My mother was born 100 years ago today. She has been dead for 43 years. I can remember the way she laughed. I remember the way she pronounced some words – she had that Pittsburgh, PA dialect – I can spot it anywhere. Unfortunately, I can remember the way she coughed. She was a heavy smoker, Pall Malls, unfiltered. Constantly. She died of cancer at the age of 57.
I was a last child, the youngest of five. Separated by 7 years from my closest sibling. I think my parents were much too tired to have another child. They were obsessed with my older brother’s behavior, I felt that I was just a bother to them. I learned to fly under the radar. For all the trouble I got into when I was a teen, they knew only a small fraction of it. I never shared anything with them unless I was forced to.
The sad part about this is that I am now 62 years old and my natural inclination is still to try to fly under the radar. I still don’t want to bother anyone. I keep to myself. I was a horrible mother, I didn’t know how to be close to my children. Thank God THEY think I was fine, even good, as a mother, but I don’t remember it that way. I wish I could go back in time and just kiss and hug and spoil them. I love them all so very much. The good thing is, they know that.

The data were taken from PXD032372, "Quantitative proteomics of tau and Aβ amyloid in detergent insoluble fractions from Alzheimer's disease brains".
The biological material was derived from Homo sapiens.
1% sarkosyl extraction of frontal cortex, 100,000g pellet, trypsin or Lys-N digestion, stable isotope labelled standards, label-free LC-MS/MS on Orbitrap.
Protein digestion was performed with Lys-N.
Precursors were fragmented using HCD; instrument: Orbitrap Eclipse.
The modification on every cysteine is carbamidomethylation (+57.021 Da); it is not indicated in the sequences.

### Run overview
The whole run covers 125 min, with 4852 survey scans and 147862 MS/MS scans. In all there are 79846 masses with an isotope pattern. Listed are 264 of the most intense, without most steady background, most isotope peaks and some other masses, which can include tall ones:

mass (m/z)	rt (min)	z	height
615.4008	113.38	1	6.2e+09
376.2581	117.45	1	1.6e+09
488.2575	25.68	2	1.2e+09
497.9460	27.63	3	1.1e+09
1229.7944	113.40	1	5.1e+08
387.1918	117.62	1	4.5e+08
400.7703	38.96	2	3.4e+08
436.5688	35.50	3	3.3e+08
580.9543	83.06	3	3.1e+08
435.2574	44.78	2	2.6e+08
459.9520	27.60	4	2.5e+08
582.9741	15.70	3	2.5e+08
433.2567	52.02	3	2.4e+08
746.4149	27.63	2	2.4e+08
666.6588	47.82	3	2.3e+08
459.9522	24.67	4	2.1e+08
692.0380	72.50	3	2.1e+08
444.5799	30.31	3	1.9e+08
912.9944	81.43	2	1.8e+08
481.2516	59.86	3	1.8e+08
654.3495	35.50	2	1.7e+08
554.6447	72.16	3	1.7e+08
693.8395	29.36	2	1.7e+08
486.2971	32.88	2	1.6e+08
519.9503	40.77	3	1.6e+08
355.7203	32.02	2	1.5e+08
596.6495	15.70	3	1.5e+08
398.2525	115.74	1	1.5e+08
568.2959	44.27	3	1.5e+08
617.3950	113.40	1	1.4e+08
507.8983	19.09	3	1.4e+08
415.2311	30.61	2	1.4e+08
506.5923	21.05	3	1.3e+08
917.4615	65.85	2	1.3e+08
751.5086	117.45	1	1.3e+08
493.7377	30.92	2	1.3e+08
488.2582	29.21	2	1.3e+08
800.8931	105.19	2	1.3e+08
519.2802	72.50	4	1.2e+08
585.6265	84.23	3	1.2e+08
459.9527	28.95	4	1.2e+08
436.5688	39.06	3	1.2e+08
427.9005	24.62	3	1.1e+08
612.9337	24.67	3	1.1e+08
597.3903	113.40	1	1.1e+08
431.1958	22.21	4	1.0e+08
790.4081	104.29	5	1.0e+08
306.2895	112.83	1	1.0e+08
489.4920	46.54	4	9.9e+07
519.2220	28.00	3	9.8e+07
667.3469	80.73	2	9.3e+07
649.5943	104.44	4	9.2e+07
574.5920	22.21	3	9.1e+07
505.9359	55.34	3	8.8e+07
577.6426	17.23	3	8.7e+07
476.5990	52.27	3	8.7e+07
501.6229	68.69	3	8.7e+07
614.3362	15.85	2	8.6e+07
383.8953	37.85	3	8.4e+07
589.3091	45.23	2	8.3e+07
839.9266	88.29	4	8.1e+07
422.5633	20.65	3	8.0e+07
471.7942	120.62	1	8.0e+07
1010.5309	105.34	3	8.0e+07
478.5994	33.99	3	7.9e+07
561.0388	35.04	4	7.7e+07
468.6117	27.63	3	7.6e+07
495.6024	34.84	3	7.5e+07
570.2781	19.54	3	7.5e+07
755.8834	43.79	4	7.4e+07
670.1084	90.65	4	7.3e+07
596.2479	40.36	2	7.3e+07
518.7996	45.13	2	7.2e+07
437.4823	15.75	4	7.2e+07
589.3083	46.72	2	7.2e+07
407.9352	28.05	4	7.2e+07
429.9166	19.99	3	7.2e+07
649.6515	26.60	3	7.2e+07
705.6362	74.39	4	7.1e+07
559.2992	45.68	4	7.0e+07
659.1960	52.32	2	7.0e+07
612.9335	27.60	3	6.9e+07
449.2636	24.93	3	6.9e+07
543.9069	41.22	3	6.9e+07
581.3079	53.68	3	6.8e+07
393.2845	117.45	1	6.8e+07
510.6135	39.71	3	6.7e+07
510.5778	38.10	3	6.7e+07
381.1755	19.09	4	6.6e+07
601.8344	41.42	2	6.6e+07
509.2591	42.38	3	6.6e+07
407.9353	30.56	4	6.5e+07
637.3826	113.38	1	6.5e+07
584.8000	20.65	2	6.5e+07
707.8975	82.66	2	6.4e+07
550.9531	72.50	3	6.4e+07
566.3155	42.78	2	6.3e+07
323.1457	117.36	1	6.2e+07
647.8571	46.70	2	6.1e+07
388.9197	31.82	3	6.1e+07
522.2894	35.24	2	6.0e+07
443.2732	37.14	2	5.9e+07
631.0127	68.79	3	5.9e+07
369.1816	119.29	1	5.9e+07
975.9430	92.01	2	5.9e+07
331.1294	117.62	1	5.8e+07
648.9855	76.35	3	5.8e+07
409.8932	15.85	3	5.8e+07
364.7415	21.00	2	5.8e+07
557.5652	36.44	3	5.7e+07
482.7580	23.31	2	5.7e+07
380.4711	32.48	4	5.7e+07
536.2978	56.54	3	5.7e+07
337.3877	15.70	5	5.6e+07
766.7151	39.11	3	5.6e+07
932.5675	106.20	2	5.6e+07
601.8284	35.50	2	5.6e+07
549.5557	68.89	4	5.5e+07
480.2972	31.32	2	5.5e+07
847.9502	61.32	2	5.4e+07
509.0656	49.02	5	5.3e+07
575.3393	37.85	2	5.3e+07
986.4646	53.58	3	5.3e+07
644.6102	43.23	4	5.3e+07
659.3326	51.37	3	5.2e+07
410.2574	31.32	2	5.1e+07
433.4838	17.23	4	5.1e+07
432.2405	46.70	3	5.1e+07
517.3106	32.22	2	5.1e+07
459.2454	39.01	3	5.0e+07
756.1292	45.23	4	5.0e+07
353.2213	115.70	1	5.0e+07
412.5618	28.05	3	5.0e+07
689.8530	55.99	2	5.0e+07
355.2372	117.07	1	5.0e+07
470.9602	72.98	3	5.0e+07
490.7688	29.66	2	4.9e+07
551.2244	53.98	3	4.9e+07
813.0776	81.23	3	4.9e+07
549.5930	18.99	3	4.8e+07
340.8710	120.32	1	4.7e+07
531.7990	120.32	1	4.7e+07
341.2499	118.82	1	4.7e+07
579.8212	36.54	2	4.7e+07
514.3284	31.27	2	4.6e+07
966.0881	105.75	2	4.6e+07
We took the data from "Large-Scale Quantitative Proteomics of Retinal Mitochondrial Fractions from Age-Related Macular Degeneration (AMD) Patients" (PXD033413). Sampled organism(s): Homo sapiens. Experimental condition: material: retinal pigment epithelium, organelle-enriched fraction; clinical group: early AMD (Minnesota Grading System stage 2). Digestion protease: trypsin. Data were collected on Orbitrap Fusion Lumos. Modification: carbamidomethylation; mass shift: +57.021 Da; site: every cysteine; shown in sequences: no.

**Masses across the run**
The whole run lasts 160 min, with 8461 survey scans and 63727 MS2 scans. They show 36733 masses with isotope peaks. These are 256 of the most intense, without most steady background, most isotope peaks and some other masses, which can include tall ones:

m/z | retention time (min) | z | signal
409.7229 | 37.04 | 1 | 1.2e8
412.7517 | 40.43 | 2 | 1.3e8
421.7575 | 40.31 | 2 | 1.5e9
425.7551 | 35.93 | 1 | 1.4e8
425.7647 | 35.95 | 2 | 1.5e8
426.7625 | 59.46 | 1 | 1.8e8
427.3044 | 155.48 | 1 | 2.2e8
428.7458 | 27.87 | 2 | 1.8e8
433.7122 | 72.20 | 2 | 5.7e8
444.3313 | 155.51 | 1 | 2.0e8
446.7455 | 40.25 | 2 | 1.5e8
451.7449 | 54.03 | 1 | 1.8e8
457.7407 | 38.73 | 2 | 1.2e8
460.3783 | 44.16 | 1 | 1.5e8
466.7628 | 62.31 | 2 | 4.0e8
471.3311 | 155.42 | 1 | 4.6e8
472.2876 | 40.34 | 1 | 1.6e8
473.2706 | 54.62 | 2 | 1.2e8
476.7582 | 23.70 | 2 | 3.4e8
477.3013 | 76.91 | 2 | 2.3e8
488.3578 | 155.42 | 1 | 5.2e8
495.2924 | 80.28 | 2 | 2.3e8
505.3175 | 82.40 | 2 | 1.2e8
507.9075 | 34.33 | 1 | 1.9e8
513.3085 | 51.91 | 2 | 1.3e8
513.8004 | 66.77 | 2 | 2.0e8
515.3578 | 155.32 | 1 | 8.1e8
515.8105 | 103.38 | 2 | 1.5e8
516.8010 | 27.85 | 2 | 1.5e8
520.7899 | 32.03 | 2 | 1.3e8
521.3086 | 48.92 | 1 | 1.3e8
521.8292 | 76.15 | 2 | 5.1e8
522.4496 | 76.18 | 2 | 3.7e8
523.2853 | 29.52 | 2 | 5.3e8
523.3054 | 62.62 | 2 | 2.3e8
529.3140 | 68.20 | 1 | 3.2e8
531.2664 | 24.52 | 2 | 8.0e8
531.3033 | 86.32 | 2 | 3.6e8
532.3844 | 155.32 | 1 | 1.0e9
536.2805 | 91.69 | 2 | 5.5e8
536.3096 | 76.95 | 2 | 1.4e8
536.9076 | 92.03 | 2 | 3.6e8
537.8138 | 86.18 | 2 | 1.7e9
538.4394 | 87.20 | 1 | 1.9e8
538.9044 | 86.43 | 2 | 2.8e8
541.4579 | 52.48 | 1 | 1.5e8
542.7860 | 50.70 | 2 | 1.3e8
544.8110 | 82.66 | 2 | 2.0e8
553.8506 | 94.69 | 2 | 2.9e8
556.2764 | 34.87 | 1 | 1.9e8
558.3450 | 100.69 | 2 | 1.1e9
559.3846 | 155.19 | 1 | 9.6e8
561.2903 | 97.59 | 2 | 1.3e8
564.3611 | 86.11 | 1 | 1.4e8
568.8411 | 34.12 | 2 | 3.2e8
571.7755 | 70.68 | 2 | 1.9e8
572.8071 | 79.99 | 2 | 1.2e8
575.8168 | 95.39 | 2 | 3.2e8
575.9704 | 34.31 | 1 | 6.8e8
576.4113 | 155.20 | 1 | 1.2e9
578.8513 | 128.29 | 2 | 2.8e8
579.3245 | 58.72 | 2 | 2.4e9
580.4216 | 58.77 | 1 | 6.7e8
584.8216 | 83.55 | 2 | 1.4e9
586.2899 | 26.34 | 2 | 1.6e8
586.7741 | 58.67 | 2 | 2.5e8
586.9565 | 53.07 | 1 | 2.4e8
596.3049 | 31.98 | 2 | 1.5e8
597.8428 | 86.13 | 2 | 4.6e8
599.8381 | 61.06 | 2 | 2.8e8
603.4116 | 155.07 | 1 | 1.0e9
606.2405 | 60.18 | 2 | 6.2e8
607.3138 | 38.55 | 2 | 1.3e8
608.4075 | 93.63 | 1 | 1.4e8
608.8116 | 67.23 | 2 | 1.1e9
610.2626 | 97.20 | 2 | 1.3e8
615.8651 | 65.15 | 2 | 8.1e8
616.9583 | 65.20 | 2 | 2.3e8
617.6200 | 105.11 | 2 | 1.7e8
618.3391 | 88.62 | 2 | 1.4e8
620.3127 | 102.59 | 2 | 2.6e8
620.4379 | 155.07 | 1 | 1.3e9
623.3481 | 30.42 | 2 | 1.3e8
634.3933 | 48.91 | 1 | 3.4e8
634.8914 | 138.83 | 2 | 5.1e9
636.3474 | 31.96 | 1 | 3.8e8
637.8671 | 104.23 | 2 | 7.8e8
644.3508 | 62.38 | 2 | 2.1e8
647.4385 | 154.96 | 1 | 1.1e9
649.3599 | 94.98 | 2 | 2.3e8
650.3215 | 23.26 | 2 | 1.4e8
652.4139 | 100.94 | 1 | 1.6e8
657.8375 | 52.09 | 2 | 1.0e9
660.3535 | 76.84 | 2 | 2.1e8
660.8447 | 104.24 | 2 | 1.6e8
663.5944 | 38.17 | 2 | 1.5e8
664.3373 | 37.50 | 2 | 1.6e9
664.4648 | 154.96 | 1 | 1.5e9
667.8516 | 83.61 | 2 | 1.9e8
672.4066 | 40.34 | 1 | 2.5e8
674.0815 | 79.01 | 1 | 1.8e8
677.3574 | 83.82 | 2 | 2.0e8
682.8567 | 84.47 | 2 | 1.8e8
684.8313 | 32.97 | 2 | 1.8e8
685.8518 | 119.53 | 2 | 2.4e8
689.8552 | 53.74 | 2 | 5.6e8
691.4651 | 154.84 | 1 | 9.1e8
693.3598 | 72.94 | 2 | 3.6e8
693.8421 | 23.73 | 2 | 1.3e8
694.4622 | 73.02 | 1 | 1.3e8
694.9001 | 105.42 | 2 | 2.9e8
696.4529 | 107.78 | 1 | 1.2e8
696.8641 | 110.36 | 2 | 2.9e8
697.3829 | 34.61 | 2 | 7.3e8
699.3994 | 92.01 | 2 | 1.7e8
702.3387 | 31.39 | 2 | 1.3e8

And today is my beautiful first granddaughter’s 14th birthday. She is beginning to show those first signs of a troubled teenager. But I can always find a way to find the cloud in the silver lining. She is a beautiful, smart, funny, charming girl. She was excited that I am knitting her a birthday present. And my daughter who is not their mother is taking she and her sister to California for a week to celebrate the birthday and spring break. Nice.
Maybe we can get better through the generations. I am certain I was a better mother than my mother was. My daughter maybe not so much. But their children have had their aunt, their mother’s twin sister, to care for them, and SHE is a good mother.
Happy St. Joseph’s Day.